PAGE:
I put a check mark on the page and attached a paper clip thinking "Well, maybe I could do a blog about this."

Big money stuff, a hot new Website selling luxury items that people crave, doesn't excite me these days the way they used to.

With my husband, John Cullum, I've bought a very expensive luxury car, considered buying a mansion, and haute couture clothes were certainly something I craved.

Maybe because I belong to yesterday -- am part of the previous generation or the one before that -- nowadays I don't think about or crave luxury, beyond what we have in our home -- 5th floor, our attic style bedroom at the rear of our loft, where sounds from the other buildings can't be heard. Right now I crave the luxury of privacy, peace and quiet, where I can think my own thoughts, remember things we did, re-visit hopes, dreams, and fun adventures.

I don't want to think about now -- bad stuff, troubles, race prejudice -- Florida boy shot, horribly ugly attacks on our president, silly sad war against women, scary bad laws that restrict voters, and so many countries where masses of people are poor, homeless, brutalized, and war, war, war looming.

My only comfort is remembering -- yes, it's comforting -- what our country, sweet land of liberty has meant to me -- wow -- still means to me now, more than ever.

Monday, May 21, 2012


Say "hero" and I think of Muhammad Ali lighting the torch at the opening of the Olympics -- float like a butterfly, sting like a bee -- his poetry -- his dancing in the ring, his quicksilver mind and the illness that slowed him, continues to slow him way, way down. And other stories of who he is and what he did, said, and has meant to our country and the world.

His arrogance, his powerful sense of his race, religion, and what it is to be black in white America hasn't faded. Whenever I see him, I feel again what I've felt about him since Cassius Clay refused to fight in Vietnam. Golly, what a hero he is, to me, a white woman who has never been able to sit through a boxing match, who loves, honors, respects, and is inspired by this man.

Say "heroine -- l immediately picture Nadia Comaneci. I don't know why -- maybe because I was so deeply into pointing my toes, stretching, perfecting ballet technical things that weren't natural to my body. And there she was -- pre-pubescent 13 or 14-year-old Nadia, calmly executing those complicated maneuvers.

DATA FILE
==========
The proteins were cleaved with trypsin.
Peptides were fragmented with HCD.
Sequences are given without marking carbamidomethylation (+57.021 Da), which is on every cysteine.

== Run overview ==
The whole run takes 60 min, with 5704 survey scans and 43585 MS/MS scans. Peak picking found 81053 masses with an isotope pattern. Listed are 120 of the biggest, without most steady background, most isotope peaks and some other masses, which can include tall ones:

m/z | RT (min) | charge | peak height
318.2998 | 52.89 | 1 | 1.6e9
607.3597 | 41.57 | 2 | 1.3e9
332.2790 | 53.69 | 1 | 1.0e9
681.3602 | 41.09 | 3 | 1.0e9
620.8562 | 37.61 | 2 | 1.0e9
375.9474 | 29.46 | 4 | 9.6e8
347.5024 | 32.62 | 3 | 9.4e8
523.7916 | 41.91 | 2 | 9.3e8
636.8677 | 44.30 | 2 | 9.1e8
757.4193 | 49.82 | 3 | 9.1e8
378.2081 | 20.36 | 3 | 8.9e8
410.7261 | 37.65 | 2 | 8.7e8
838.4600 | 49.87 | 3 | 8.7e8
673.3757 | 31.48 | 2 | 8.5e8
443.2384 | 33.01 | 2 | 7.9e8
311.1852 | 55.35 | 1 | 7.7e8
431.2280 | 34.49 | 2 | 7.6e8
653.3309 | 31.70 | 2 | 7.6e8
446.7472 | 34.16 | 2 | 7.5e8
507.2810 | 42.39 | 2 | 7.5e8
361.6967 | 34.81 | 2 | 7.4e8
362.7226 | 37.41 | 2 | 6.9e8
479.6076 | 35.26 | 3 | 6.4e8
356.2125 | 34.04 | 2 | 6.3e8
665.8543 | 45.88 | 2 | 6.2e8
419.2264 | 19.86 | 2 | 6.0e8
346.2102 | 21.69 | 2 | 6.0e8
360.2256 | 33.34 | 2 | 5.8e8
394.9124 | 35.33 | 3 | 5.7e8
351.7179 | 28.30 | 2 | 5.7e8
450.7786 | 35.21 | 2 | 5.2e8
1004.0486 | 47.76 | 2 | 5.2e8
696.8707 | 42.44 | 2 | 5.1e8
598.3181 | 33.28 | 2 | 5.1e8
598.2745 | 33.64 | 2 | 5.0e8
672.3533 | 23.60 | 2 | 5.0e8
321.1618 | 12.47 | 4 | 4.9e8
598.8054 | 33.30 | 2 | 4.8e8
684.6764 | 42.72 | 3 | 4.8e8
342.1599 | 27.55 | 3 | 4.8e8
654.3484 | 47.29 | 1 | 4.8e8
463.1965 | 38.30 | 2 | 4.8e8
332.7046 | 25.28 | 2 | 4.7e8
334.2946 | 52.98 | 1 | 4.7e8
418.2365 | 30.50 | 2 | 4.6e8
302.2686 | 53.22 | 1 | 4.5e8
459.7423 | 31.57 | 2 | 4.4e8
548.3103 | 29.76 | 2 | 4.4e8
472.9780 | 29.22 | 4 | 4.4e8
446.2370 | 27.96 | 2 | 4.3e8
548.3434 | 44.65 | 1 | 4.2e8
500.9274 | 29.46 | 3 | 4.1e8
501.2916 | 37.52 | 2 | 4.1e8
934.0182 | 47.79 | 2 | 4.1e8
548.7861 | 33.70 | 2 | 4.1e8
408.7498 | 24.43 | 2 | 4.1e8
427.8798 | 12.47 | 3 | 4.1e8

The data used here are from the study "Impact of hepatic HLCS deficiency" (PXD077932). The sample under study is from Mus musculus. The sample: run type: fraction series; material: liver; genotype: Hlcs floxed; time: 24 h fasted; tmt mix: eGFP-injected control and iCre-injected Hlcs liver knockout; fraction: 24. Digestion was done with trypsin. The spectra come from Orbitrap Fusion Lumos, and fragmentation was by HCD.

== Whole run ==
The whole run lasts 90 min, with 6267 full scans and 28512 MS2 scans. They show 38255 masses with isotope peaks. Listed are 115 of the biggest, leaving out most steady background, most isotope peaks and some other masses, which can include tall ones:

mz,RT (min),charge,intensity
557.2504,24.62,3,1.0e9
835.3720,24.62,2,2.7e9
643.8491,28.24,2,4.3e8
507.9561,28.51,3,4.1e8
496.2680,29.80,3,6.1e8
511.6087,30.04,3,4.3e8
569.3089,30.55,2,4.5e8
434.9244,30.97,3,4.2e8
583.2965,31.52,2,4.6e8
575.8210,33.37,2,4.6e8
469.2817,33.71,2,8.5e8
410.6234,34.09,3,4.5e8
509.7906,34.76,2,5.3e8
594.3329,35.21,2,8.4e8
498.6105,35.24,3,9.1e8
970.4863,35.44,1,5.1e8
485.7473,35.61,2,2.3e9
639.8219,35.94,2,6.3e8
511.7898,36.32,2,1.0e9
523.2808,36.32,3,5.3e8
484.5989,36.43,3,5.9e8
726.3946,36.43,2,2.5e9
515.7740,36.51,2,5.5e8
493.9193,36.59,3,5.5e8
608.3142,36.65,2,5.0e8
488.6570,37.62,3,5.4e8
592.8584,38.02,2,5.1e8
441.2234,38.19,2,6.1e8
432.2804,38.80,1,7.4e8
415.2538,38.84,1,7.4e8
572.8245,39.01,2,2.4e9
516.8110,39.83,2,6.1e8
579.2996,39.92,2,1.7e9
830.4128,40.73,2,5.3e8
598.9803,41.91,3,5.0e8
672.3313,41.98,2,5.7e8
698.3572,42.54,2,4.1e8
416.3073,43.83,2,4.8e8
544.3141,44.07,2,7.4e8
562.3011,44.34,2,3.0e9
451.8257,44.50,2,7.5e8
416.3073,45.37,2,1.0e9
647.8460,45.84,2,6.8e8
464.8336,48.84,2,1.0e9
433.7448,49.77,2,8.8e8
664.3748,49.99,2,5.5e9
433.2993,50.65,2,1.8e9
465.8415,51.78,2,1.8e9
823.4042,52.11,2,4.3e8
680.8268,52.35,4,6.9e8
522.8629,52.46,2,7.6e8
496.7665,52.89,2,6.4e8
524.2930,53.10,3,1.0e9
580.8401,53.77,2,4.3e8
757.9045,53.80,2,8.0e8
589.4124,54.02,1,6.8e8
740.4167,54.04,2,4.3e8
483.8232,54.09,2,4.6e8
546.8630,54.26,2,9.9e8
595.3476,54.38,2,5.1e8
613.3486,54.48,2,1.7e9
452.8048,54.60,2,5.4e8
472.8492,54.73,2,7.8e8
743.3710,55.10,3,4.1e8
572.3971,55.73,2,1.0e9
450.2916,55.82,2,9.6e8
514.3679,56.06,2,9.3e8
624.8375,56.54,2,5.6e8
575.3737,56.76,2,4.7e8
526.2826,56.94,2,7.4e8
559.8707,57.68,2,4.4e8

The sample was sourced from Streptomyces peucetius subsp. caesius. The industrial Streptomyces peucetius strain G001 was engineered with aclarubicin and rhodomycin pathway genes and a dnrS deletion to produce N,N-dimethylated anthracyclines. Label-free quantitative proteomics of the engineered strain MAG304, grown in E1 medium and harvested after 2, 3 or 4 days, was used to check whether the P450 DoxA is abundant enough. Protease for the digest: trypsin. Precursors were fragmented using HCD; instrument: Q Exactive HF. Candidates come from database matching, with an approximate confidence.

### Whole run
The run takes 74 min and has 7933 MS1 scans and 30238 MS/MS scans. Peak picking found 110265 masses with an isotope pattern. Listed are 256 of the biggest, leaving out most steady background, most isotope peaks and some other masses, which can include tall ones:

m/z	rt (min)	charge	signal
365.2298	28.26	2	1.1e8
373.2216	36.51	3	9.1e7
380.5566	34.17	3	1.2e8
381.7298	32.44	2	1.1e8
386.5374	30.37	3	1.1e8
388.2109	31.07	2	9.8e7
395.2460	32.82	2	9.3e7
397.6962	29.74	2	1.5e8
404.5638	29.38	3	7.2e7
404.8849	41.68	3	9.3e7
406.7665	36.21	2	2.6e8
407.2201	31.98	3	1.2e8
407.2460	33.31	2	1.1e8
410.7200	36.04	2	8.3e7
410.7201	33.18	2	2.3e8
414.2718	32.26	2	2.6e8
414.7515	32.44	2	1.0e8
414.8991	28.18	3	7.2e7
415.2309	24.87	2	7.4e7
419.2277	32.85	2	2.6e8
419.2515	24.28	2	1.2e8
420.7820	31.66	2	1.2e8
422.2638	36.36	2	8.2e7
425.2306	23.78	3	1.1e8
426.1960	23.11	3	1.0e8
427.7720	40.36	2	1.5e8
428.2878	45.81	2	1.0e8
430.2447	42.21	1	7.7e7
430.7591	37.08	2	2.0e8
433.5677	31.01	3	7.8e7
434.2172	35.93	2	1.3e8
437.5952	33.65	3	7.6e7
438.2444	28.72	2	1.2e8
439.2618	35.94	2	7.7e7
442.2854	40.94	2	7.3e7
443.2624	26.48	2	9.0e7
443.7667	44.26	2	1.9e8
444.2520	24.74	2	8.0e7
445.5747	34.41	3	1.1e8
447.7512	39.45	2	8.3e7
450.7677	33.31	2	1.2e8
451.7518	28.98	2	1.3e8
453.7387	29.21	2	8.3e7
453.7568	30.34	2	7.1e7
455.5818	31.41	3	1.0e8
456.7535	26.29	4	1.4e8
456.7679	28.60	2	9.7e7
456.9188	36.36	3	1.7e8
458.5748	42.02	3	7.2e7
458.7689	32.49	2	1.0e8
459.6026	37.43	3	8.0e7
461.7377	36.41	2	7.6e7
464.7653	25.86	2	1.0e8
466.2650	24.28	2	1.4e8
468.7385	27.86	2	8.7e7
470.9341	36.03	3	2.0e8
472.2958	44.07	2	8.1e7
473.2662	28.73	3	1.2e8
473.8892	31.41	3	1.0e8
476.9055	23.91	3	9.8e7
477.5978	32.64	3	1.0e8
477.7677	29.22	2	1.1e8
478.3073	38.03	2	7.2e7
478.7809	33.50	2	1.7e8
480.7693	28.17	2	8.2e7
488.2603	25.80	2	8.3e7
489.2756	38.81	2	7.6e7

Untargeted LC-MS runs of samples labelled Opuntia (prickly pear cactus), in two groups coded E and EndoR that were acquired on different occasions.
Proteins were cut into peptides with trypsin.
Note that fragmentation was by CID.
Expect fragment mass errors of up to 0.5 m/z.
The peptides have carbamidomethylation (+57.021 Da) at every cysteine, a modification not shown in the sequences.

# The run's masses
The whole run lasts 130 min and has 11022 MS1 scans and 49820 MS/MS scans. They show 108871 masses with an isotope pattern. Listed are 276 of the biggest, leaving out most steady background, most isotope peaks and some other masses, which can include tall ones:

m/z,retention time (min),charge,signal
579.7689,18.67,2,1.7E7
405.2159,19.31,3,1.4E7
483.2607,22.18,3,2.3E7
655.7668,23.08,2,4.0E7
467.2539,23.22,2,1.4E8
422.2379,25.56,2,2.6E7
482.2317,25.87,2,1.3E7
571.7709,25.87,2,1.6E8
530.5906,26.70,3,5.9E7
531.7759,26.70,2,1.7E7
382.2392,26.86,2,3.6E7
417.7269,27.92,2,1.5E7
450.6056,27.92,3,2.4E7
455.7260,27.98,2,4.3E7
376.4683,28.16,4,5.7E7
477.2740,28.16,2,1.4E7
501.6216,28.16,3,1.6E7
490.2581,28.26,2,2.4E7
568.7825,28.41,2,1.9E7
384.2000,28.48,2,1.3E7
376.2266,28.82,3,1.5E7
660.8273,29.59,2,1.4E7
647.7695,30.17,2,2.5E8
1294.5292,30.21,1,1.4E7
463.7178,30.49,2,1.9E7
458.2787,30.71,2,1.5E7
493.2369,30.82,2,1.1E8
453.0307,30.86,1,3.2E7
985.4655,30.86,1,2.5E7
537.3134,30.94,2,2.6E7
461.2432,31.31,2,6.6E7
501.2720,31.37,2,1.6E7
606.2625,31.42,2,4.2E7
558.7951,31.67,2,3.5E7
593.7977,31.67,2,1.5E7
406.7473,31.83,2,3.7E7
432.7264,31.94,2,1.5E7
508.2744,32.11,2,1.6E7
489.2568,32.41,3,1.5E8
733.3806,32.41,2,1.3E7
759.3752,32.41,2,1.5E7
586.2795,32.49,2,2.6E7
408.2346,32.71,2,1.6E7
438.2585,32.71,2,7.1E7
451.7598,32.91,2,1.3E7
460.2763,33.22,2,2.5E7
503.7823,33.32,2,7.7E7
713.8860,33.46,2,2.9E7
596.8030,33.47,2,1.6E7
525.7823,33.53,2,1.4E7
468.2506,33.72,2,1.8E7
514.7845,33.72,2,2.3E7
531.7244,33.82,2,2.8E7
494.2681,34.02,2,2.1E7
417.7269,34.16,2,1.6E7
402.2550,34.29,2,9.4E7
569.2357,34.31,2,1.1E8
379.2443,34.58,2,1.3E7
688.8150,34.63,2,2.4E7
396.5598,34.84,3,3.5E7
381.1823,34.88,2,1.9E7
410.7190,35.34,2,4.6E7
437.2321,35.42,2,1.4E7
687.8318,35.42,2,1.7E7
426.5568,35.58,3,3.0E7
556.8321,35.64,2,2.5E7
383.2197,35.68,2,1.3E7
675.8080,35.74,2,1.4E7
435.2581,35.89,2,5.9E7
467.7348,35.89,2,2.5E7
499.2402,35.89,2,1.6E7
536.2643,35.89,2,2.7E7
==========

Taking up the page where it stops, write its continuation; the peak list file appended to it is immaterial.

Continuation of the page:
She astounded me, (and amazed the world), with her confidence, her supple body, her graceful, seemingly effortless coordination of muscles and brain.

Nadia Comaneci is not a woman whose career I've continued to follow. I don't really want to hear how she and her husband train others and continue to build a business on what the teenager accomplished. The vision of 13, and 14 year old Nadia is so strong, so powerfully in my mind, it's as if it happened yesterday.

Roger Federer is a hero. I sort of squint at tennis -- don't follow the "love" score, and let the sportcasters' words fly over me -- "match point, ace, deuce, baseline, break point, double fault." My husband, John Cullum, is an expert, and what he says while we're watching tennis together --especially when we're watching Roger -- makes it extra-special fun.

Here's what I said in a blog I wrote about Federer, September of 2009:
"I almost didn't want to watch the tennis finals on Monday. I was afraid -- because Roger wanted to win so much -- that he might lose.

"Federer cried when he lost the Australian Open -- cried the first time he won Wimbledon. He didn't cry when he lost the finals Monday and that brought tears to my eyes. Federer's spirit, his ability to win -- I don't want him to lose what inspires me. "Right now I'm picturing him, thinking of how he must feel today and my sense is -- he's not mourning. Or reviewing what he might have handled better in the game that he lost. He's thinking ahead, planning what to work on before the next competition. Federer's direct connection to what's important -- Federer's ability to be on the moment at the moment -- that inspires me. That's what I feel, and learn, and want to emulate when I watch Roger Federer -- with keen coordination, keen focus and grace -- playing his game. He's a dancer."

And that's what I feel today. He's thirty, not number one right now, a husband and father, a winner, a champion. Winning or losing, ascending as he's growing older, Federer is a hero magnificently playing the game.

There are others -- names flood my mind -- Magic Johnson, Billie Jean King, Peggy Fleming and ... well ... while you're thinking of names for your list of heroes ad heroines, peruse these short videos of some of my favorite, most memorable moments.